Kate and I had fun on Thursday night, oh yes we did. For Thursday night marked the first of the two nights of open studios at the Nicholas Building in Melbourne as part of Craft Victoria’s Month About Making. The adventure began when we stepped into the lift with Dmitri, the Lift Dude, who was wearing a pince-nez and a Russian Army greatcoat and listening to slammin’ techno as he ferried us up to the ninth floor. We acted all nonchalant, like we were totally used to people operating lifts, and admired the collection of postcards and random messages stuck on the walls of Dmitri’s domain. Once up top, we collected a glass of wine and a handful of M&Ms from the first studio we went into and began our exploration of the building. Over the next week or so I’ll post about some of the different designers whose studios we poked around in.
One room we spent a lot of time in was Room 11 on Level 4. This is the studio of the indomitable Tai Snaith, whose work O.W.L. readers will probably be familiar with, given our love of her llamas and other quadrupeds. But it’s also the studio of a number of talented other people, including Nadine Treister, who had a number of great geometric pieces of jewellery on display. Kate and I both fell in love with the same necklace, but I wrestled her to the ground and kept her there while I handed over money and claimed the necklace as my own. Don’t worry – her bruises are healing well and I’ll let her borrow the necklace whenever she wants. For a small fee, of course.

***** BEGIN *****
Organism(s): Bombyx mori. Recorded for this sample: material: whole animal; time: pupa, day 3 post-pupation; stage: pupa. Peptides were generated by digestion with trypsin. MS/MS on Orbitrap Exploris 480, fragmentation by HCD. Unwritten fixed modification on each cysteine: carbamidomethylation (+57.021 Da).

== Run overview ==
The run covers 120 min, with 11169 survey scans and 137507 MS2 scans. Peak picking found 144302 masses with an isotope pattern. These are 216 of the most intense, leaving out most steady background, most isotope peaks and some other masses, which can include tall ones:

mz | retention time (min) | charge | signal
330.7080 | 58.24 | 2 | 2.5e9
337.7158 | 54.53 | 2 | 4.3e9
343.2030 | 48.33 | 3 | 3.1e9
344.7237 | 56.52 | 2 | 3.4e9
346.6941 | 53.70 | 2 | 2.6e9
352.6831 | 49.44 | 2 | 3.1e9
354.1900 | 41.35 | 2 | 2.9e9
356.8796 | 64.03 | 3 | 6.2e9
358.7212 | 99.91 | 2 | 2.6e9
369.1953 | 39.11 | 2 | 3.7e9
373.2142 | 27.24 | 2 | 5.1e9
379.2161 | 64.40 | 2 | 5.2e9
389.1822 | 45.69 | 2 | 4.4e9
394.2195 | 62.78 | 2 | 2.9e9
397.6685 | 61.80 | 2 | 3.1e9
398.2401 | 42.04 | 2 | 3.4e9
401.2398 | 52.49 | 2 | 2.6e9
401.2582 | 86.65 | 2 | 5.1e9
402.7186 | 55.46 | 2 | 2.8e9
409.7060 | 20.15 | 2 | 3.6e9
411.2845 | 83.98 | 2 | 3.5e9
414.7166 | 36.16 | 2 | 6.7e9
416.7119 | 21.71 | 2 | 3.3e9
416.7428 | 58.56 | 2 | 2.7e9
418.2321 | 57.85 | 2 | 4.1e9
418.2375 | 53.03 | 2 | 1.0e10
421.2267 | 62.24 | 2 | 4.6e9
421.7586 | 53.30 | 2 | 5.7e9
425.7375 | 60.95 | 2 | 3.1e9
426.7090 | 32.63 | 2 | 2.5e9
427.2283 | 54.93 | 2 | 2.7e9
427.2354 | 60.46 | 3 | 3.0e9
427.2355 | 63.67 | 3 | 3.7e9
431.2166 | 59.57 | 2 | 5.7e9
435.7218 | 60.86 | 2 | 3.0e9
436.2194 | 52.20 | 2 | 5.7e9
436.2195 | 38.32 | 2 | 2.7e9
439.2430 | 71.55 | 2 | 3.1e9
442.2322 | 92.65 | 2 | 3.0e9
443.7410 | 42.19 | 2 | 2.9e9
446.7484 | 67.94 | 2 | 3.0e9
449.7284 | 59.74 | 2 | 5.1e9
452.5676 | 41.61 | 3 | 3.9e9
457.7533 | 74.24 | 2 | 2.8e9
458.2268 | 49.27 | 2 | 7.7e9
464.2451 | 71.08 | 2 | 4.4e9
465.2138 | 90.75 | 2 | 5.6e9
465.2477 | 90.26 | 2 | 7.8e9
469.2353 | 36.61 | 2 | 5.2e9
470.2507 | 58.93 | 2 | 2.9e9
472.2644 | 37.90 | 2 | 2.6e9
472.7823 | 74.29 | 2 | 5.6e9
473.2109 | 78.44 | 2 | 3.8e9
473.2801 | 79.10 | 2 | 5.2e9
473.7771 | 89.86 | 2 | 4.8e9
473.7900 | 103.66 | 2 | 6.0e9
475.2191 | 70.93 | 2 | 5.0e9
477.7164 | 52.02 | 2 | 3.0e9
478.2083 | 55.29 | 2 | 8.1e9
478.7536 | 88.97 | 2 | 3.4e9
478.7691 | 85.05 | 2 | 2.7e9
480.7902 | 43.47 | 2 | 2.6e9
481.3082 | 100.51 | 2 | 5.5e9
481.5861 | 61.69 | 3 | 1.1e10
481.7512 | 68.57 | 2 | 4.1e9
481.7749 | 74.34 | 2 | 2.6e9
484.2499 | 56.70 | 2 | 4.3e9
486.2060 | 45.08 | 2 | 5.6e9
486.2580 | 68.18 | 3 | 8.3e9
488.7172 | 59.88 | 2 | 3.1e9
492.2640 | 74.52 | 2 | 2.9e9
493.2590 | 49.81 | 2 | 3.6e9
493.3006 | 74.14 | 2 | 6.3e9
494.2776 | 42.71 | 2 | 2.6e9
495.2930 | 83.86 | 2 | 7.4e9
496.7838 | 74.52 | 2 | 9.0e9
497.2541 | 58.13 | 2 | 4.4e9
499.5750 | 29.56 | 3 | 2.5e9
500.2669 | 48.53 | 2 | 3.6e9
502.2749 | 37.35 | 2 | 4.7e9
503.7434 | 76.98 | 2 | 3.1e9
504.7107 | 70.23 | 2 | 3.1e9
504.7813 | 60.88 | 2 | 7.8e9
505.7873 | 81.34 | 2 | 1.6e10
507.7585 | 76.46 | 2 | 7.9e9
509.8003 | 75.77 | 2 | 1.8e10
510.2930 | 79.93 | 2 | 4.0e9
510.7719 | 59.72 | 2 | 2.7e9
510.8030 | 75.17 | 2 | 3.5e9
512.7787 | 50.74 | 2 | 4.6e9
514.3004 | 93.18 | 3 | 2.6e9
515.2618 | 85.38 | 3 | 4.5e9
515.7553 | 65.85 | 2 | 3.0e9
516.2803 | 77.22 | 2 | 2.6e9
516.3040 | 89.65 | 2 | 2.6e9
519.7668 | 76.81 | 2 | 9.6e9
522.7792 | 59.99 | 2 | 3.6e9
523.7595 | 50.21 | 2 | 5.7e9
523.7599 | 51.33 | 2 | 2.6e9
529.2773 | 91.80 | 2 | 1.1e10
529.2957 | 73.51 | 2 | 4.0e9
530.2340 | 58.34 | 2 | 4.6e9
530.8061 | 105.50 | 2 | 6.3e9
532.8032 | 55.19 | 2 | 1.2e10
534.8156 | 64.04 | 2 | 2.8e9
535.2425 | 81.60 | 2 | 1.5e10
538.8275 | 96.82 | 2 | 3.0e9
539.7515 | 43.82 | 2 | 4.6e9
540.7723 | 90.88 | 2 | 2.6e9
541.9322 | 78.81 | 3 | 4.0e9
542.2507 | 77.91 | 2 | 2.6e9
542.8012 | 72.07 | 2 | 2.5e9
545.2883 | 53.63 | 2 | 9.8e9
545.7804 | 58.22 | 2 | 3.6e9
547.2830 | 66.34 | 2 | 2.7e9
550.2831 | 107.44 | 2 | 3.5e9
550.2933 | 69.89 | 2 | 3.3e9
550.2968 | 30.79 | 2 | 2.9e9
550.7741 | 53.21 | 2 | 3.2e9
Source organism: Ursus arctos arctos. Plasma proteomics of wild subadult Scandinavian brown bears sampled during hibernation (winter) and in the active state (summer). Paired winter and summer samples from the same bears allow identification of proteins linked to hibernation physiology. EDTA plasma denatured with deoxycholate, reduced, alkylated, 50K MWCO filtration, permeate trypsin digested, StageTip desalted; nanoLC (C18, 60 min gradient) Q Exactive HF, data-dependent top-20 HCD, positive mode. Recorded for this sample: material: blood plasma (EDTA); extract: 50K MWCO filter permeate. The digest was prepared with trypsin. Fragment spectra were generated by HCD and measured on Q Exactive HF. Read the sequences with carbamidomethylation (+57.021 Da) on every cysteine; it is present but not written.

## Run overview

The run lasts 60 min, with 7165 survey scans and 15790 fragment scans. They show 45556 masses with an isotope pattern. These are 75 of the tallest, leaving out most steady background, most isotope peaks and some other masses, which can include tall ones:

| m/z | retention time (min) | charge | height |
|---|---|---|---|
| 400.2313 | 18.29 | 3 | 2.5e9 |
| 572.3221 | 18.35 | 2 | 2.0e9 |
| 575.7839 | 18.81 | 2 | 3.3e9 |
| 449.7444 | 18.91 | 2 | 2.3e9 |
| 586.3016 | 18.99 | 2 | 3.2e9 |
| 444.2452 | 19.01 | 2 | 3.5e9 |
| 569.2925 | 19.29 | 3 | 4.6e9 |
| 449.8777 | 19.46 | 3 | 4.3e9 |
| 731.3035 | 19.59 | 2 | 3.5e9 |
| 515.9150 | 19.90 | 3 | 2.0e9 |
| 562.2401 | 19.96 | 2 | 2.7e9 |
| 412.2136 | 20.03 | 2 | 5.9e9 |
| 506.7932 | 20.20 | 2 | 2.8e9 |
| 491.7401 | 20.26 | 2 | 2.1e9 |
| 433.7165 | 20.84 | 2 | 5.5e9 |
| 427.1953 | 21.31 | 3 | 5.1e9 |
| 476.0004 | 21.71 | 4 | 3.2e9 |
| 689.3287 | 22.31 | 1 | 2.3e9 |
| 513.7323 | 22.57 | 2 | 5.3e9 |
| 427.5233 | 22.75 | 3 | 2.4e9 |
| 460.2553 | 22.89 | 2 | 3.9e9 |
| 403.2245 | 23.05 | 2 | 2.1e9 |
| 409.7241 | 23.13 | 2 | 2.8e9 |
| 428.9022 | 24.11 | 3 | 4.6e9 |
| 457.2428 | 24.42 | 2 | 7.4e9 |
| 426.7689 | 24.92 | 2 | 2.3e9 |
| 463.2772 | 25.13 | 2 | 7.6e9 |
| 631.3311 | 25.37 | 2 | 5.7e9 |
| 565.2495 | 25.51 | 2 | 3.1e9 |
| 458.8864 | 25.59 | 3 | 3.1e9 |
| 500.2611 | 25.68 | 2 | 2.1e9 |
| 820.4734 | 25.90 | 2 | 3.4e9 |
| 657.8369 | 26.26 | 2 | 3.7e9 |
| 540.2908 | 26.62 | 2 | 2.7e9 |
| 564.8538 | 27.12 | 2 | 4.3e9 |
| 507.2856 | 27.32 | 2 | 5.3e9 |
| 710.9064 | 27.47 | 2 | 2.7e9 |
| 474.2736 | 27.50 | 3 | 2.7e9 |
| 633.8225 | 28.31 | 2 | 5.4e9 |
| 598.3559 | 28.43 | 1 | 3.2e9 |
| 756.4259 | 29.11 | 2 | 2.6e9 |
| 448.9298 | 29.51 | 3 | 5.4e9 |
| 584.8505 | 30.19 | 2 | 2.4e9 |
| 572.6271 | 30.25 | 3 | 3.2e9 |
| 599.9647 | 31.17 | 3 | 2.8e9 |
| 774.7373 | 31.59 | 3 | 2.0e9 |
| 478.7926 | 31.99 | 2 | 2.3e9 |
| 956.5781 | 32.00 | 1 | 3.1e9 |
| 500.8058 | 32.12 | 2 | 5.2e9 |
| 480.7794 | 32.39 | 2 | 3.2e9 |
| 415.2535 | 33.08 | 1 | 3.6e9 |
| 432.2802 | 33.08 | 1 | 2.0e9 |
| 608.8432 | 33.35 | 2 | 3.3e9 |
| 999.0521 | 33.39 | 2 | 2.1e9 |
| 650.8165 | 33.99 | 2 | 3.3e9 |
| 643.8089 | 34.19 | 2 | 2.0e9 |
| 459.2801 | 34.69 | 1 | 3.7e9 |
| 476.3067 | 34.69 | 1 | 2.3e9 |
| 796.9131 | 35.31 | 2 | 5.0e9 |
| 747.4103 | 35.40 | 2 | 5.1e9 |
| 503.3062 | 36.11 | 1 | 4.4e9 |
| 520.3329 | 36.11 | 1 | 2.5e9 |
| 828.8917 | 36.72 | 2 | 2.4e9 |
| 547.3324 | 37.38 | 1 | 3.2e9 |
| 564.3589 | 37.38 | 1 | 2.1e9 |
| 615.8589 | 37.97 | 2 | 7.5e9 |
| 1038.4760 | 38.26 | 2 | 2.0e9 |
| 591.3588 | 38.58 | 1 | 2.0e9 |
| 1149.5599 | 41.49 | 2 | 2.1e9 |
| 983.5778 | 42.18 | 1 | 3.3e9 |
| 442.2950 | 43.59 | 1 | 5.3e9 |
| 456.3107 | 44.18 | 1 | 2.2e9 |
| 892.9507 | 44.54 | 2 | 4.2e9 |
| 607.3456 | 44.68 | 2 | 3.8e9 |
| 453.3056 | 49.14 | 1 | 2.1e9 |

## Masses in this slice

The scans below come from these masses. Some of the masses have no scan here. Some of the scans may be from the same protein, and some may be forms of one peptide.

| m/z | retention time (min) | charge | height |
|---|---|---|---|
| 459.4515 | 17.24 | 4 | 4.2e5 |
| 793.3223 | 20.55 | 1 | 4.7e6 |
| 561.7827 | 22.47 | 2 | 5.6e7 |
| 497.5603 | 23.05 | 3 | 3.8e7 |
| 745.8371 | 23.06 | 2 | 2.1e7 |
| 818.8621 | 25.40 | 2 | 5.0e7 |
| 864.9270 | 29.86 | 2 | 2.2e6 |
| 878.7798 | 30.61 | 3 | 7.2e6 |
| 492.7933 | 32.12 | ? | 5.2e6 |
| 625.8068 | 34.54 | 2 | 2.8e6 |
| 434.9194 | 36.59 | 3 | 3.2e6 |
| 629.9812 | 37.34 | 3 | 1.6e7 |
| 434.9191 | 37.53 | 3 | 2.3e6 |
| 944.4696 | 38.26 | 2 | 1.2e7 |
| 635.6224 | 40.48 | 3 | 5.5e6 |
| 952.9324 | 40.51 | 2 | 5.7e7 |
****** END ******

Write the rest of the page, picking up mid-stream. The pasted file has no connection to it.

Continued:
Above: Hexagonal necklace – by Nadine Treister, Jeu de Tree.
The Nicholas Building itself is fascinating – it was completed in 1926 and is full of period features, as well as being completely disorienting. I think this has something to do with the narrow, dimly lit and circuitous corridors, all tiled in pale green. This leaves you with the impression that you’ve just gotten lost in an enormous Art Deco toilet – but please don’t pee in the hallways. There are perfectly good toilets in the stairwells.
For those that missed the open studios, ne’er fear – there are a few shops (like Kimono House or Retrostar) on the first and second floors of the Nicholas Building that are open normal business hours, and some of the galleries in the building are also open for the general public (Blindside, Stephen McLaughlan Gallery and Pigment, for example). These all give you a good excuse to go and have a poke around this remarkable building.
37 Swanston Street
Melbourne VIC 3000
:: Arwen ::